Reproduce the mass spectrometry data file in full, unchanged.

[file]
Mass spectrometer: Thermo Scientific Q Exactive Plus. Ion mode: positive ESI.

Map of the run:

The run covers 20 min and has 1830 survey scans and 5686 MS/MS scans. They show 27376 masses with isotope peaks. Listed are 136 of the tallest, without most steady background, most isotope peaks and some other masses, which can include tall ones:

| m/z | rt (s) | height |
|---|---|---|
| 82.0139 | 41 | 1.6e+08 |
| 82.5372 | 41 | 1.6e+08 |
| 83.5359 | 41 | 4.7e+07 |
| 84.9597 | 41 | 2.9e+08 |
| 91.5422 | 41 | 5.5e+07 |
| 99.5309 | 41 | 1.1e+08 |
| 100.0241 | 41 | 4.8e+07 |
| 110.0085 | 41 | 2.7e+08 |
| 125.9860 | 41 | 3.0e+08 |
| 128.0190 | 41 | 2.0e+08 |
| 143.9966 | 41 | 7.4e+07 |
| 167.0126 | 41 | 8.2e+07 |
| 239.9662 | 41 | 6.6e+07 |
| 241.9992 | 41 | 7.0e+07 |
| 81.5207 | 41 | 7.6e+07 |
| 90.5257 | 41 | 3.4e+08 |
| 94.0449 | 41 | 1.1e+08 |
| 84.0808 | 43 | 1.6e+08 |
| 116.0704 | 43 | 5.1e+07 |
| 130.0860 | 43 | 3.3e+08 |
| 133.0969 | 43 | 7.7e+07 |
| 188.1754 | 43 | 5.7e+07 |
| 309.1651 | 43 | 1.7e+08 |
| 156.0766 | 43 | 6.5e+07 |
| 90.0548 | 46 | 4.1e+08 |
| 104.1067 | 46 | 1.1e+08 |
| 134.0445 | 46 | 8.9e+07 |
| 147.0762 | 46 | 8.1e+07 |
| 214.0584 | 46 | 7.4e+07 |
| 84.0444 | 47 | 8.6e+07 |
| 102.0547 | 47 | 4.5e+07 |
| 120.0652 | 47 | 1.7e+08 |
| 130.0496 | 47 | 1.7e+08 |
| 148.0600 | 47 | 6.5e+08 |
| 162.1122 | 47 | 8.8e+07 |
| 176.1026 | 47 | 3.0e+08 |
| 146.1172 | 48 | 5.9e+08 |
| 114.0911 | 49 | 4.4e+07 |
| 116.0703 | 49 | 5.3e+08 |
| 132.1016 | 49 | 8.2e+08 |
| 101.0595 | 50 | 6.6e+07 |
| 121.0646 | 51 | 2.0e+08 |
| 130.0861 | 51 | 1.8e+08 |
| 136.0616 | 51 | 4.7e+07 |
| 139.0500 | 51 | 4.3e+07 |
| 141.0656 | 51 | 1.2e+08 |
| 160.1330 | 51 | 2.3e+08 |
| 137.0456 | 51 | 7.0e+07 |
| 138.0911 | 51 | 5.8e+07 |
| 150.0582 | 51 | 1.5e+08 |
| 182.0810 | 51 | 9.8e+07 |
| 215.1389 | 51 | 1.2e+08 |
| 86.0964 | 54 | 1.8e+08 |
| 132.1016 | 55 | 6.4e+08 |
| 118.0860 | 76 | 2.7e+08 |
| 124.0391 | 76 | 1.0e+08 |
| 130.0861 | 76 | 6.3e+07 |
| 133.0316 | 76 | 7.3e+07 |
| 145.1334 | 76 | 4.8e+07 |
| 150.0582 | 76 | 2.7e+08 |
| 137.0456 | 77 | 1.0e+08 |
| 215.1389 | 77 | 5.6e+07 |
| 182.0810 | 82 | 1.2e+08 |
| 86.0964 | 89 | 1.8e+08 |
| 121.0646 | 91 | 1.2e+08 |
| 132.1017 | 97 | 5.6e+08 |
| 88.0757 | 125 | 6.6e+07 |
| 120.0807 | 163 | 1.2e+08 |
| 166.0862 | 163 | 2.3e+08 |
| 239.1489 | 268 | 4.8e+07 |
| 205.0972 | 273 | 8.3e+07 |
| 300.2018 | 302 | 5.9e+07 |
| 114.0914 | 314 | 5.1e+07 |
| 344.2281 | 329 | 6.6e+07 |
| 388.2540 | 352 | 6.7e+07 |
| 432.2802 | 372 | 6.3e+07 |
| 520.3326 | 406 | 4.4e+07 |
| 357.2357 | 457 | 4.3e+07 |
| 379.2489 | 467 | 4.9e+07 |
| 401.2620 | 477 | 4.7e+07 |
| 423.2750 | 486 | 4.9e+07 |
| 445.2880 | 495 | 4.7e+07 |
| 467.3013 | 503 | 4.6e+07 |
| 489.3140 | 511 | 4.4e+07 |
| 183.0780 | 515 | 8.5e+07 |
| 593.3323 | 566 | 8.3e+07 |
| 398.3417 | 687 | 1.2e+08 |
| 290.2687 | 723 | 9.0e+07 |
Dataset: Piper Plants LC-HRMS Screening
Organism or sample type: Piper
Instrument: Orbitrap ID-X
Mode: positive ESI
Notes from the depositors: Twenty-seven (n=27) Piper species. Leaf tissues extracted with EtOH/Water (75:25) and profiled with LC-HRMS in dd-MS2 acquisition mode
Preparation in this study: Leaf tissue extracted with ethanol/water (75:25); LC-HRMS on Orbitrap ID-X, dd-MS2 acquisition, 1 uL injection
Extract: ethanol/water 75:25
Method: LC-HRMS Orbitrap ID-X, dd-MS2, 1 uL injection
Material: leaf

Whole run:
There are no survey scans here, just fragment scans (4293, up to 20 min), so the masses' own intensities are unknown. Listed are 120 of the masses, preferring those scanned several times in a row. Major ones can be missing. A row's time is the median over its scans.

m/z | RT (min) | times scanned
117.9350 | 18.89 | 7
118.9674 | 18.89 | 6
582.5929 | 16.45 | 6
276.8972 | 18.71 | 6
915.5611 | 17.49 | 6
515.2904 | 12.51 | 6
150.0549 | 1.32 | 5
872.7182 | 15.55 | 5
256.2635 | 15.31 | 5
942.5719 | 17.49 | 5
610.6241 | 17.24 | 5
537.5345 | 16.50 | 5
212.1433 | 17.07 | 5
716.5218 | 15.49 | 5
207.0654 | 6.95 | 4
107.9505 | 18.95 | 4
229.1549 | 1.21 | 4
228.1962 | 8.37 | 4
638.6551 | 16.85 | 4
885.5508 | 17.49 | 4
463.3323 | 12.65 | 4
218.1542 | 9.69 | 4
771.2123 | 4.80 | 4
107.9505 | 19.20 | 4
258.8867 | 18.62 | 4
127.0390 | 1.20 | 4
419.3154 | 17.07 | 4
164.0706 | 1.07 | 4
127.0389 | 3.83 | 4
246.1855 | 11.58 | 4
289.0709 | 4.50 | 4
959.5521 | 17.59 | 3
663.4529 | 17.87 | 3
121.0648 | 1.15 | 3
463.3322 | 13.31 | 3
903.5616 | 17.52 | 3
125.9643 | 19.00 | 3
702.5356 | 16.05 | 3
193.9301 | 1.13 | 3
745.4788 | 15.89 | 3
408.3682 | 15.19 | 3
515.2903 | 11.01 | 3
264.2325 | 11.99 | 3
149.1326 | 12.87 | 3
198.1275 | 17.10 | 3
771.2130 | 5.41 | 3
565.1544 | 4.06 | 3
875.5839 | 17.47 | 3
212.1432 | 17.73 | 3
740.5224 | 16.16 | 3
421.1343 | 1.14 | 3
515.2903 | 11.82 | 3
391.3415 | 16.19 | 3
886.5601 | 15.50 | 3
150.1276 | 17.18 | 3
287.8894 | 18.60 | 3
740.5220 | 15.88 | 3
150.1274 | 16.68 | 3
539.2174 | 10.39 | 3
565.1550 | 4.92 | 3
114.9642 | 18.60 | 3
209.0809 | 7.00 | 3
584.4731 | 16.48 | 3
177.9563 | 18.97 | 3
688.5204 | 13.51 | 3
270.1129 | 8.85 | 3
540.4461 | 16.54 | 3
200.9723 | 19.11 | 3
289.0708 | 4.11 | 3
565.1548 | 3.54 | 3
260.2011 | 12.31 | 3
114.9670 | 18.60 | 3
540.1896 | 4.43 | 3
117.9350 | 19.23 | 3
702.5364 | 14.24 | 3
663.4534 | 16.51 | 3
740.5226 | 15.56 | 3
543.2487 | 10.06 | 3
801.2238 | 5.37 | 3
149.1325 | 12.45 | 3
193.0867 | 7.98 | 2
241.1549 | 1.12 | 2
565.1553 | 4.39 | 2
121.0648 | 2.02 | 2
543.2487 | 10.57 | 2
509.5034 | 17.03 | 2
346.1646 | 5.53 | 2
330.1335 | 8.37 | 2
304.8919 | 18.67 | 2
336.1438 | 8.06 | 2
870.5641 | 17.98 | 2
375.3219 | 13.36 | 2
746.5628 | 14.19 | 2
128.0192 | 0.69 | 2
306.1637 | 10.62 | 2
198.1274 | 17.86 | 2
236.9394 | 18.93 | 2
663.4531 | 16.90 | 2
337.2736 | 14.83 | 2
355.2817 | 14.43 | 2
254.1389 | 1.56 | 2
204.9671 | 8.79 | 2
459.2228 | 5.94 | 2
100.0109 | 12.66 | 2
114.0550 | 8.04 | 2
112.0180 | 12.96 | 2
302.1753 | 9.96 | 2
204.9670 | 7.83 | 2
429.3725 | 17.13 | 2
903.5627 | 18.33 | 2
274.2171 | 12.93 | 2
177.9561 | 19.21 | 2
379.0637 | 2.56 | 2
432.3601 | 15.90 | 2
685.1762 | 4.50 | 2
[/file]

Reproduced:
Mass spectrometer: Thermo Scientific Q Exactive Plus. Ion mode: positive ESI.

Map of the run:

The run covers 20 min and has 1830 survey scans and 5686 MS/MS scans. They show 27376 masses with isotope peaks. Listed are 136 of the tallest, without most steady background, most isotope peaks and some other masses, which can include tall ones:

| m/z | rt (s) | height |
|---|---|---|
| 82.0139 | 41 | 1.6e+08 |
| 82.5372 | 41 | 1.6e+08 |
| 83.5359 | 41 | 4.7e+07 |
| 84.9597 | 41 | 2.9e+08 |
| 91.5422 | 41 | 5.5e+07 |
| 99.5309 | 41 | 1.1e+08 |
| 100.0241 | 41 | 4.8e+07 |
| 110.0085 | 41 | 2.7e+08 |
| 125.9860 | 41 | 3.0e+08 |
| 128.0190 | 41 | 2.0e+08 |
| 143.9966 | 41 | 7.4e+07 |
| 167.0126 | 41 | 8.2e+07 |
| 239.9662 | 41 | 6.6e+07 |
| 241.9992 | 41 | 7.0e+07 |
| 81.5207 | 41 | 7.6e+07 |
| 90.5257 | 41 | 3.4e+08 |
| 94.0449 | 41 | 1.1e+08 |
| 84.0808 | 43 | 1.6e+08 |
| 116.0704 | 43 | 5.1e+07 |
| 130.0860 | 43 | 3.3e+08 |
| 133.0969 | 43 | 7.7e+07 |
| 188.1754 | 43 | 5.7e+07 |
| 309.1651 | 43 | 1.7e+08 |
| 156.0766 | 43 | 6.5e+07 |
| 90.0548 | 46 | 4.1e+08 |
| 104.1067 | 46 | 1.1e+08 |
| 134.0445 | 46 | 8.9e+07 |
| 147.0762 | 46 | 8.1e+07 |
| 214.0584 | 46 | 7.4e+07 |
| 84.0444 | 47 | 8.6e+07 |
| 102.0547 | 47 | 4.5e+07 |
| 120.0652 | 47 | 1.7e+08 |
| 130.0496 | 47 | 1.7e+08 |
| 148.0600 | 47 | 6.5e+08 |
| 162.1122 | 47 | 8.8e+07 |
| 176.1026 | 47 | 3.0e+08 |
| 146.1172 | 48 | 5.9e+08 |
| 114.0911 | 49 | 4.4e+07 |
| 116.0703 | 49 | 5.3e+08 |
| 132.1016 | 49 | 8.2e+08 |
| 101.0595 | 50 | 6.6e+07 |
| 121.0646 | 51 | 2.0e+08 |
| 130.0861 | 51 | 1.8e+08 |
| 136.0616 | 51 | 4.7e+07 |
| 139.0500 | 51 | 4.3e+07 |
| 141.0656 | 51 | 1.2e+08 |
| 160.1330 | 51 | 2.3e+08 |
| 137.0456 | 51 | 7.0e+07 |
| 138.0911 | 51 | 5.8e+07 |
| 150.0582 | 51 | 1.5e+08 |
| 182.0810 | 51 | 9.8e+07 |
| 215.1389 | 51 | 1.2e+08 |
| 86.0964 | 54 | 1.8e+08 |
| 132.1016 | 55 | 6.4e+08 |
| 118.0860 | 76 | 2.7e+08 |
| 124.0391 | 76 | 1.0e+08 |
| 130.0861 | 76 | 6.3e+07 |
| 133.0316 | 76 | 7.3e+07 |
| 145.1334 | 76 | 4.8e+07 |
| 150.0582 | 76 | 2.7e+08 |
| 137.0456 | 77 | 1.0e+08 |
| 215.1389 | 77 | 5.6e+07 |
| 182.0810 | 82 | 1.2e+08 |
| 86.0964 | 89 | 1.8e+08 |
| 121.0646 | 91 | 1.2e+08 |
| 132.1017 | 97 | 5.6e+08 |
| 88.0757 | 125 | 6.6e+07 |
| 120.0807 | 163 | 1.2e+08 |
| 166.0862 | 163 | 2.3e+08 |
| 239.1489 | 268 | 4.8e+07 |
| 205.0972 | 273 | 8.3e+07 |
| 300.2018 | 302 | 5.9e+07 |
| 114.0914 | 314 | 5.1e+07 |
| 344.2281 | 329 | 6.6e+07 |
| 388.2540 | 352 | 6.7e+07 |
| 432.2802 | 372 | 6.3e+07 |
| 520.3326 | 406 | 4.4e+07 |
| 357.2357 | 457 | 4.3e+07 |
| 379.2489 | 467 | 4.9e+07 |
| 401.2620 | 477 | 4.7e+07 |
| 423.2750 | 486 | 4.9e+07 |
| 445.2880 | 495 | 4.7e+07 |
| 467.3013 | 503 | 4.6e+07 |
| 489.3140 | 511 | 4.4e+07 |
| 183.0780 | 515 | 8.5e+07 |
| 593.3323 | 566 | 8.3e+07 |
| 398.3417 | 687 | 1.2e+08 |
| 290.2687 | 723 | 9.0e+07 |
Dataset: Piper Plants LC-HRMS Screening
Organism or sample type: Piper
Instrument: Orbitrap ID-X
Mode: positive ESI
Notes from the depositors: Twenty-seven (n=27) Piper species. Leaf tissues extracted with EtOH/Water (75:25) and profiled with LC-HRMS in dd-MS2 acquisition mode
Preparation in this study: Leaf tissue extracted with ethanol/water (75:25); LC-HRMS on Orbitrap ID-X, dd-MS2 acquisition, 1 uL injection
Extract: ethanol/water 75:25
Method: LC-HRMS Orbitrap ID-X, dd-MS2, 1 uL injection
Material: leaf

Whole run:
There are no survey scans here, just fragment scans (4293, up to 20 min), so the masses' own intensities are unknown. Listed are 120 of the masses, preferring those scanned several times in a row. Major ones can be missing. A row's time is the median over its scans.

m/z | RT (min) | times scanned
117.9350 | 18.89 | 7
118.9674 | 18.89 | 6
582.5929 | 16.45 | 6
276.8972 | 18.71 | 6
915.5611 | 17.49 | 6
515.2904 | 12.51 | 6
150.0549 | 1.32 | 5
872.7182 | 15.55 | 5
256.2635 | 15.31 | 5
942.5719 | 17.49 | 5
610.6241 | 17.24 | 5
537.5345 | 16.50 | 5
212.1433 | 17.07 | 5
716.5218 | 15.49 | 5
207.0654 | 6.95 | 4
107.9505 | 18.95 | 4
229.1549 | 1.21 | 4
228.1962 | 8.37 | 4
638.6551 | 16.85 | 4
885.5508 | 17.49 | 4
463.3323 | 12.65 | 4
218.1542 | 9.69 | 4
771.2123 | 4.80 | 4
107.9505 | 19.20 | 4
258.8867 | 18.62 | 4
127.0390 | 1.20 | 4
419.3154 | 17.07 | 4
164.0706 | 1.07 | 4
127.0389 | 3.83 | 4
246.1855 | 11.58 | 4
289.0709 | 4.50 | 4
959.5521 | 17.59 | 3
663.4529 | 17.87 | 3
121.0648 | 1.15 | 3
463.3322 | 13.31 | 3
903.5616 | 17.52 | 3
125.9643 | 19.00 | 3
702.5356 | 16.05 | 3
193.9301 | 1.13 | 3
745.4788 | 15.89 | 3
408.3682 | 15.19 | 3
515.2903 | 11.01 | 3
264.2325 | 11.99 | 3
149.1326 | 12.87 | 3
198.1275 | 17.10 | 3
771.2130 | 5.41 | 3
565.1544 | 4.06 | 3
875.5839 | 17.47 | 3
212.1432 | 17.73 | 3
740.5224 | 16.16 | 3
421.1343 | 1.14 | 3
515.2903 | 11.82 | 3
391.3415 | 16.19 | 3
886.5601 | 15.50 | 3
150.1276 | 17.18 | 3
287.8894 | 18.60 | 3
740.5220 | 15.88 | 3
150.1274 | 16.68 | 3
539.2174 | 10.39 | 3
565.1550 | 4.92 | 3
114.9642 | 18.60 | 3
209.0809 | 7.00 | 3
584.4731 | 16.48 | 3
177.9563 | 18.97 | 3
688.5204 | 13.51 | 3
270.1129 | 8.85 | 3
540.4461 | 16.54 | 3
200.9723 | 19.11 | 3
289.0708 | 4.11 | 3
565.1548 | 3.54 | 3
260.2011 | 12.31 | 3
114.9670 | 18.60 | 3
540.1896 | 4.43 | 3
117.9350 | 19.23 | 3
702.5364 | 14.24 | 3
663.4534 | 16.51 | 3
740.5226 | 15.56 | 3
543.2487 | 10.06 | 3
801.2238 | 5.37 | 3
149.1325 | 12.45 | 3
193.0867 | 7.98 | 2
241.1549 | 1.12 | 2
565.1553 | 4.39 | 2
121.0648 | 2.02 | 2
543.2487 | 10.57 | 2
509.5034 | 17.03 | 2
346.1646 | 5.53 | 2
330.1335 | 8.37 | 2
304.8919 | 18.67 | 2
336.1438 | 8.06 | 2
870.5641 | 17.98 | 2
375.3219 | 13.36 | 2
746.5628 | 14.19 | 2
128.0192 | 0.69 | 2
306.1637 | 10.62 | 2
198.1274 | 17.86 | 2
236.9394 | 18.93 | 2
663.4531 | 16.90 | 2
337.2736 | 14.83 | 2
355.2817 | 14.43 | 2
254.1389 | 1.56 | 2
204.9671 | 8.79 | 2
459.2228 | 5.94 | 2
100.0109 | 12.66 | 2
114.0550 | 8.04 | 2
112.0180 | 12.96 | 2
302.1753 | 9.96 | 2
204.9670 | 7.83 | 2
429.3725 | 17.13 | 2
903.5627 | 18.33 | 2
274.2171 | 12.93 | 2
177.9561 | 19.21 | 2
379.0637 | 2.56 | 2
432.3601 | 15.90 | 2
685.1762 | 4.50 | 2